Since she was a baby, Aza Ray Boyle has suffered from a mysterious lung disease that makes it ever harder for her to breathe, to speak—to live. So when Aza catches a glimpse of a ship in the sky, her family chalks it up to a cruel side effect of her medication. But Aza doesn’t think this is a hallucination. She can hear someone on the ship calling her name.
Only her best friend, Jason, listens. Jason, who’s always been there. Jason, for whom she might have more-than-friendly feelings. But before Aza can consider that thrilling idea, something goes terribly wrong. Aza is lost to our world—and found by another. Magonia.
Above the clouds, in a land of trading ships, Aza is not the weak and dying thing she was. In Magonia, she can breathe for the first time. Better, she has immense power—but as she navigates her new life, she discovers that war between Magonia and Earth is coming. In Aza’s hands lies the fate of the whole of humanity—including the boy who loves her. Where do her loyalties lie?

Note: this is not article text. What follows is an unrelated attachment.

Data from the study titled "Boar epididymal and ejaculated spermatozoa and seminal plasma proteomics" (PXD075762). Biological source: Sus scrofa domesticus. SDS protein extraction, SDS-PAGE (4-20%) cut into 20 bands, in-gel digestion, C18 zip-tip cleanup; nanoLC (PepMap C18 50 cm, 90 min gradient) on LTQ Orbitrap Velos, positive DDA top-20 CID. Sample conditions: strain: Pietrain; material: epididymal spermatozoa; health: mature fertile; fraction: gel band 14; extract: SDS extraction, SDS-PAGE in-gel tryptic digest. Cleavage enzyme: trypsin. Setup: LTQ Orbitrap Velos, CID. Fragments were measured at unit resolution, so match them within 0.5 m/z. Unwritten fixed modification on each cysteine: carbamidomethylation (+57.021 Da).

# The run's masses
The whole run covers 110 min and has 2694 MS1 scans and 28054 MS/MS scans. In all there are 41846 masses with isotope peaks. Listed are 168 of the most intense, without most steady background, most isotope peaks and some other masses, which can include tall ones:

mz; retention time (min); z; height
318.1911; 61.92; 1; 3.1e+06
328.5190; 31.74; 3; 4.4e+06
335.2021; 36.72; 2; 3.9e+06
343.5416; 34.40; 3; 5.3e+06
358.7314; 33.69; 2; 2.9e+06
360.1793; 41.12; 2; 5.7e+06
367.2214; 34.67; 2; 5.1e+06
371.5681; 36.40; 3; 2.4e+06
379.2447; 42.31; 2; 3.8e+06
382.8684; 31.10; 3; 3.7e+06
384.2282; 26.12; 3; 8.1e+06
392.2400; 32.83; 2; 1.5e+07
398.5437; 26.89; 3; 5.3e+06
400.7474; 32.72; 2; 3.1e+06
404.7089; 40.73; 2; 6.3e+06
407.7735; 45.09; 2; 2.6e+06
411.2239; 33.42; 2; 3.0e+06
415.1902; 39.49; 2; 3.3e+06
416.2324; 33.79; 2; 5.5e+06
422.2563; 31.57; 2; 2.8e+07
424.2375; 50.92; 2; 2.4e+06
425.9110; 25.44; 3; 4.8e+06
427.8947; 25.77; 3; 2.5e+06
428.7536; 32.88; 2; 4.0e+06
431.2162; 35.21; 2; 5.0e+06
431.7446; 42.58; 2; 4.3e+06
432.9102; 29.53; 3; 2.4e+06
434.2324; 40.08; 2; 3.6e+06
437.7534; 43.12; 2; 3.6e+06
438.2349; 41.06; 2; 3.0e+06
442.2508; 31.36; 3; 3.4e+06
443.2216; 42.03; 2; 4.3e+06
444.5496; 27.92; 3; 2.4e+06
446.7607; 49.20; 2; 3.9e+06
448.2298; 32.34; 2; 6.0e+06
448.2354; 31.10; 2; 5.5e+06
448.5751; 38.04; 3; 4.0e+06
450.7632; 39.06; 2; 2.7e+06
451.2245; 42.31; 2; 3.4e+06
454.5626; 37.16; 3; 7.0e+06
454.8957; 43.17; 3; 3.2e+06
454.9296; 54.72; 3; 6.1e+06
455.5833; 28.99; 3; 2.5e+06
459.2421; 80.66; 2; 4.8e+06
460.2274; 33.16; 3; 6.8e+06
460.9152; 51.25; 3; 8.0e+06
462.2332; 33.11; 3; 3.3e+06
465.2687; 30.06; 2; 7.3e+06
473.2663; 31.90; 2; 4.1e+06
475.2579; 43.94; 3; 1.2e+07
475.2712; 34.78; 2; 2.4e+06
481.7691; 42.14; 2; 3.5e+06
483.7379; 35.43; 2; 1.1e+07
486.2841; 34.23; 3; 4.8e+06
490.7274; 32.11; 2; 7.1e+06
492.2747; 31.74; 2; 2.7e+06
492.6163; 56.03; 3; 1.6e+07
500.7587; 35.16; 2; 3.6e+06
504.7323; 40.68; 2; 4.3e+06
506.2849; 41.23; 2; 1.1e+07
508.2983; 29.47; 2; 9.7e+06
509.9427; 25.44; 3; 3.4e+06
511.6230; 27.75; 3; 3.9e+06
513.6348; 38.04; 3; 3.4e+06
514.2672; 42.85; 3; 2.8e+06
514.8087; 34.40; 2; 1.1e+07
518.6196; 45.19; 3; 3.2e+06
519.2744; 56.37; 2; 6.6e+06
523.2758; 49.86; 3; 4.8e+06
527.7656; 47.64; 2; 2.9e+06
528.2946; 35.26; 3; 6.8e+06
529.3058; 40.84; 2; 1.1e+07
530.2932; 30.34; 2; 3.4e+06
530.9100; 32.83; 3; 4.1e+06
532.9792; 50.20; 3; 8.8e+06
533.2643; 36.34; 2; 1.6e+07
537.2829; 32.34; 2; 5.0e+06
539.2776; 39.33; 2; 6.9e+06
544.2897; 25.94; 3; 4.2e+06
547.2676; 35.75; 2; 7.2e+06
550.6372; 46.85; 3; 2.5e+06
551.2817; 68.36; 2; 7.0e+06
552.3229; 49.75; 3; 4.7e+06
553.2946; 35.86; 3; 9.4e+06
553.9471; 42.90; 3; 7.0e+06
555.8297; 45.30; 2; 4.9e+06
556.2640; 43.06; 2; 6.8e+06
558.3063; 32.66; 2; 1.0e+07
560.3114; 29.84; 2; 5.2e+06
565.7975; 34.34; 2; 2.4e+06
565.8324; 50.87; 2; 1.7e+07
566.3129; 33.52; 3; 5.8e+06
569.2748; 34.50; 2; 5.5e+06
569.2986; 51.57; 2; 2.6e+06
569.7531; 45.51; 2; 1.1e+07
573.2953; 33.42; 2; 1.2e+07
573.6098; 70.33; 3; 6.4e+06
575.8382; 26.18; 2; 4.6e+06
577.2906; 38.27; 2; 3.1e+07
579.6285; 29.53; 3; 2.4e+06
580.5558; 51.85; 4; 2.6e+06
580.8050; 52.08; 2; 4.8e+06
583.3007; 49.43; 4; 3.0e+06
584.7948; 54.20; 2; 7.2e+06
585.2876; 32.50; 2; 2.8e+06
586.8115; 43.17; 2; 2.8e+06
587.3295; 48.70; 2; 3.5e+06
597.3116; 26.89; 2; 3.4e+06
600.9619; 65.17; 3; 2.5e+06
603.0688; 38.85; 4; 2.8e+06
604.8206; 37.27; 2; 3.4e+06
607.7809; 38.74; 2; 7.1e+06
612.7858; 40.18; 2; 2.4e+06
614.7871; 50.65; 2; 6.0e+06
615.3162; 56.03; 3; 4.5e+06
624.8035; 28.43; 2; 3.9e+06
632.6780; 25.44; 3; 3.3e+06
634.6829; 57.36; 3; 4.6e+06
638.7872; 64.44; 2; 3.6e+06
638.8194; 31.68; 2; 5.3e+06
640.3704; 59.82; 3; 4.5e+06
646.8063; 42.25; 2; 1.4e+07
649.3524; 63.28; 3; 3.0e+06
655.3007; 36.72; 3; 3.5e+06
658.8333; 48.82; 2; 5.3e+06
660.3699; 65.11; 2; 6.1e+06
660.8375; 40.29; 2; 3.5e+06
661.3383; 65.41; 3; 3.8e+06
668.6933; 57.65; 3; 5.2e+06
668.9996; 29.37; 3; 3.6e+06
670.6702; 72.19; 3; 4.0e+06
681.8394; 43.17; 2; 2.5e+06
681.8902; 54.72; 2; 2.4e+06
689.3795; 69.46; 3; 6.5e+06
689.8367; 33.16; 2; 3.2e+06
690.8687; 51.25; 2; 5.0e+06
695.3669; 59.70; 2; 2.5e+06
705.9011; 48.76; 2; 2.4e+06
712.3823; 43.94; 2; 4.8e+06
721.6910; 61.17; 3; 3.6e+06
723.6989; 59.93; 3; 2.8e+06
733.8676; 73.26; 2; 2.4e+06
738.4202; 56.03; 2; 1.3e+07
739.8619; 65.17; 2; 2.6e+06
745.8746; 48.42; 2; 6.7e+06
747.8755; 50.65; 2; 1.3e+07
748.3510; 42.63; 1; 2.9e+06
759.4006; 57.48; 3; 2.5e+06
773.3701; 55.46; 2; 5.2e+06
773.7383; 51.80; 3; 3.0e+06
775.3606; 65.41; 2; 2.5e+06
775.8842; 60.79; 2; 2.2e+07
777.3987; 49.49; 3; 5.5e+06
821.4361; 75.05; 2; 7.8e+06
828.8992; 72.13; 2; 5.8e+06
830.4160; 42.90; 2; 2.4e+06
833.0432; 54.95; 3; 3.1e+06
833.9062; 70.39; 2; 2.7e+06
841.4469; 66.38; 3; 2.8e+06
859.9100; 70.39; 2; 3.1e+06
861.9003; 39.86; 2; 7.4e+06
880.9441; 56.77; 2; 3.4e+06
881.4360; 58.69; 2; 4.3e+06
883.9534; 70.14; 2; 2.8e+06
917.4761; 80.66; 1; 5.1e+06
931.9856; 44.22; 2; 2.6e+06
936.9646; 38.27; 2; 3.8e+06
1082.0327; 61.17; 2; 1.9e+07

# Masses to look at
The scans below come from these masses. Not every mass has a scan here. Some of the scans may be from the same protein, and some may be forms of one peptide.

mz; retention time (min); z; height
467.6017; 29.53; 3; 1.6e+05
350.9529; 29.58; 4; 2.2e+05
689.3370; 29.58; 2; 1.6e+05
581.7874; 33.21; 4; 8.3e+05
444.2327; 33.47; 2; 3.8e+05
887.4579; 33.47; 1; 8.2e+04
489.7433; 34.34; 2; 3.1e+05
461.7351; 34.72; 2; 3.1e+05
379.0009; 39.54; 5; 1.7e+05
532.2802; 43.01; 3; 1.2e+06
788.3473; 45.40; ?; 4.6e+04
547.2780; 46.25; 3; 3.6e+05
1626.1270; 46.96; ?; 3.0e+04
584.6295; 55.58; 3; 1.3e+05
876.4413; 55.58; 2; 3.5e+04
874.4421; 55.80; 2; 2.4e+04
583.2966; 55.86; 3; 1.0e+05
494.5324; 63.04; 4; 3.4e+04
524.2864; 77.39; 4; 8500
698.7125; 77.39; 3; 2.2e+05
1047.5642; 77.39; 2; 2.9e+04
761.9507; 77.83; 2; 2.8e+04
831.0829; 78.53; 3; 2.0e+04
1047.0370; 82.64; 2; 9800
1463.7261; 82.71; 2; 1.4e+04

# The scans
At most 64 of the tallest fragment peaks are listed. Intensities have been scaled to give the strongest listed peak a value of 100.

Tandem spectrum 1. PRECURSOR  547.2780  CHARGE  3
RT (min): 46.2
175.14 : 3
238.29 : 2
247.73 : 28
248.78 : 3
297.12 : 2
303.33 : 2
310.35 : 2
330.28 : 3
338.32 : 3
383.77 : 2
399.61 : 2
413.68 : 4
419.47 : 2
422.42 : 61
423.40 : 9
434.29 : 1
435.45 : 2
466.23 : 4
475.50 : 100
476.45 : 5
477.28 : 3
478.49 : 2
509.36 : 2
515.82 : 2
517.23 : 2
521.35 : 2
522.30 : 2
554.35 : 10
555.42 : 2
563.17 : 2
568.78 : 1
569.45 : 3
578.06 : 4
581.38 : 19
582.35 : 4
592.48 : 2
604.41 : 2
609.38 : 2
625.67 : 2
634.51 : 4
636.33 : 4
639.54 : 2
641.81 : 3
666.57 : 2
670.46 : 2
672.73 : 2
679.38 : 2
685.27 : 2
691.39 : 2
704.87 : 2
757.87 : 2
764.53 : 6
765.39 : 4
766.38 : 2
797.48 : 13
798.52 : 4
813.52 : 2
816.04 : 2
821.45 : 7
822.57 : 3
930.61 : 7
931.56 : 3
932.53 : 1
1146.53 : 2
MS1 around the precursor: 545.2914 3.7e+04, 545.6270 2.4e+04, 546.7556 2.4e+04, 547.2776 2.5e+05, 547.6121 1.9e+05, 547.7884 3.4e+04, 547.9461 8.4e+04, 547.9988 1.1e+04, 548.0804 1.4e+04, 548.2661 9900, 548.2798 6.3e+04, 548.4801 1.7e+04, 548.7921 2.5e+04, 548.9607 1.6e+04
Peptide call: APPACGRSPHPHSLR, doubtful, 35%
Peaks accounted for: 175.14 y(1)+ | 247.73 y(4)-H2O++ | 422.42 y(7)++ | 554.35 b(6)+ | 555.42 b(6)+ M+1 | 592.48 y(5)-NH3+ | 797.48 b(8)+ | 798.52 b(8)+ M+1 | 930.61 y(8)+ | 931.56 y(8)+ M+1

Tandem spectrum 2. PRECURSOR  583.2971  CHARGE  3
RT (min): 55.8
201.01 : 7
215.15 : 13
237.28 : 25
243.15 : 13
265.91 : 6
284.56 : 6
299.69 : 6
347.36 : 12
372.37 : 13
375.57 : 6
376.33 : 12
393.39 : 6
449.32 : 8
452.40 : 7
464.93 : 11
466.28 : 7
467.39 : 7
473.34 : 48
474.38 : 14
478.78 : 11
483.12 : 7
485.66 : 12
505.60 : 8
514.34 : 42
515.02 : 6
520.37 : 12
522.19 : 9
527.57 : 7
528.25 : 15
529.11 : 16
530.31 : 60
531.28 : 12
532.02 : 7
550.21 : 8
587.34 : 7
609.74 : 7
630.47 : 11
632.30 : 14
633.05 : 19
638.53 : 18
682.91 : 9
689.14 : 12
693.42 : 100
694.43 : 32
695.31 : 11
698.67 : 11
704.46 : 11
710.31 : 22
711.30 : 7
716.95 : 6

My Review of Magonia
I didn’t like Aza or Jason to start with, every paragraph was about how intelligent and special they are and honestly, it made me hate them a little. And Aza is horrible to everyone, she’s nastily sarcastic and treats everyone like they are idiots. When Aza was kidnapped by the sky people though it’s turned around and she’s the one that has no idea what’s going on. She becomes a lot more likeable when she has no one she can act superior to!
The story is just too far-fetched: birds that live in your lungs and sing magic I could just about believe in, doors in chests, birds that turn into people, air plants? And people on the ground never see any of it? Hmm. I tried to go with it but it’s just too much “how is that even possible? It would never work” for me. It actually felt a lot like watching a pantomime.
In the end, the writing style won me over and I did enjoy reading it. I’m just not sure I want to read more of this daft story – I might look at the other books she’s written and try those instead.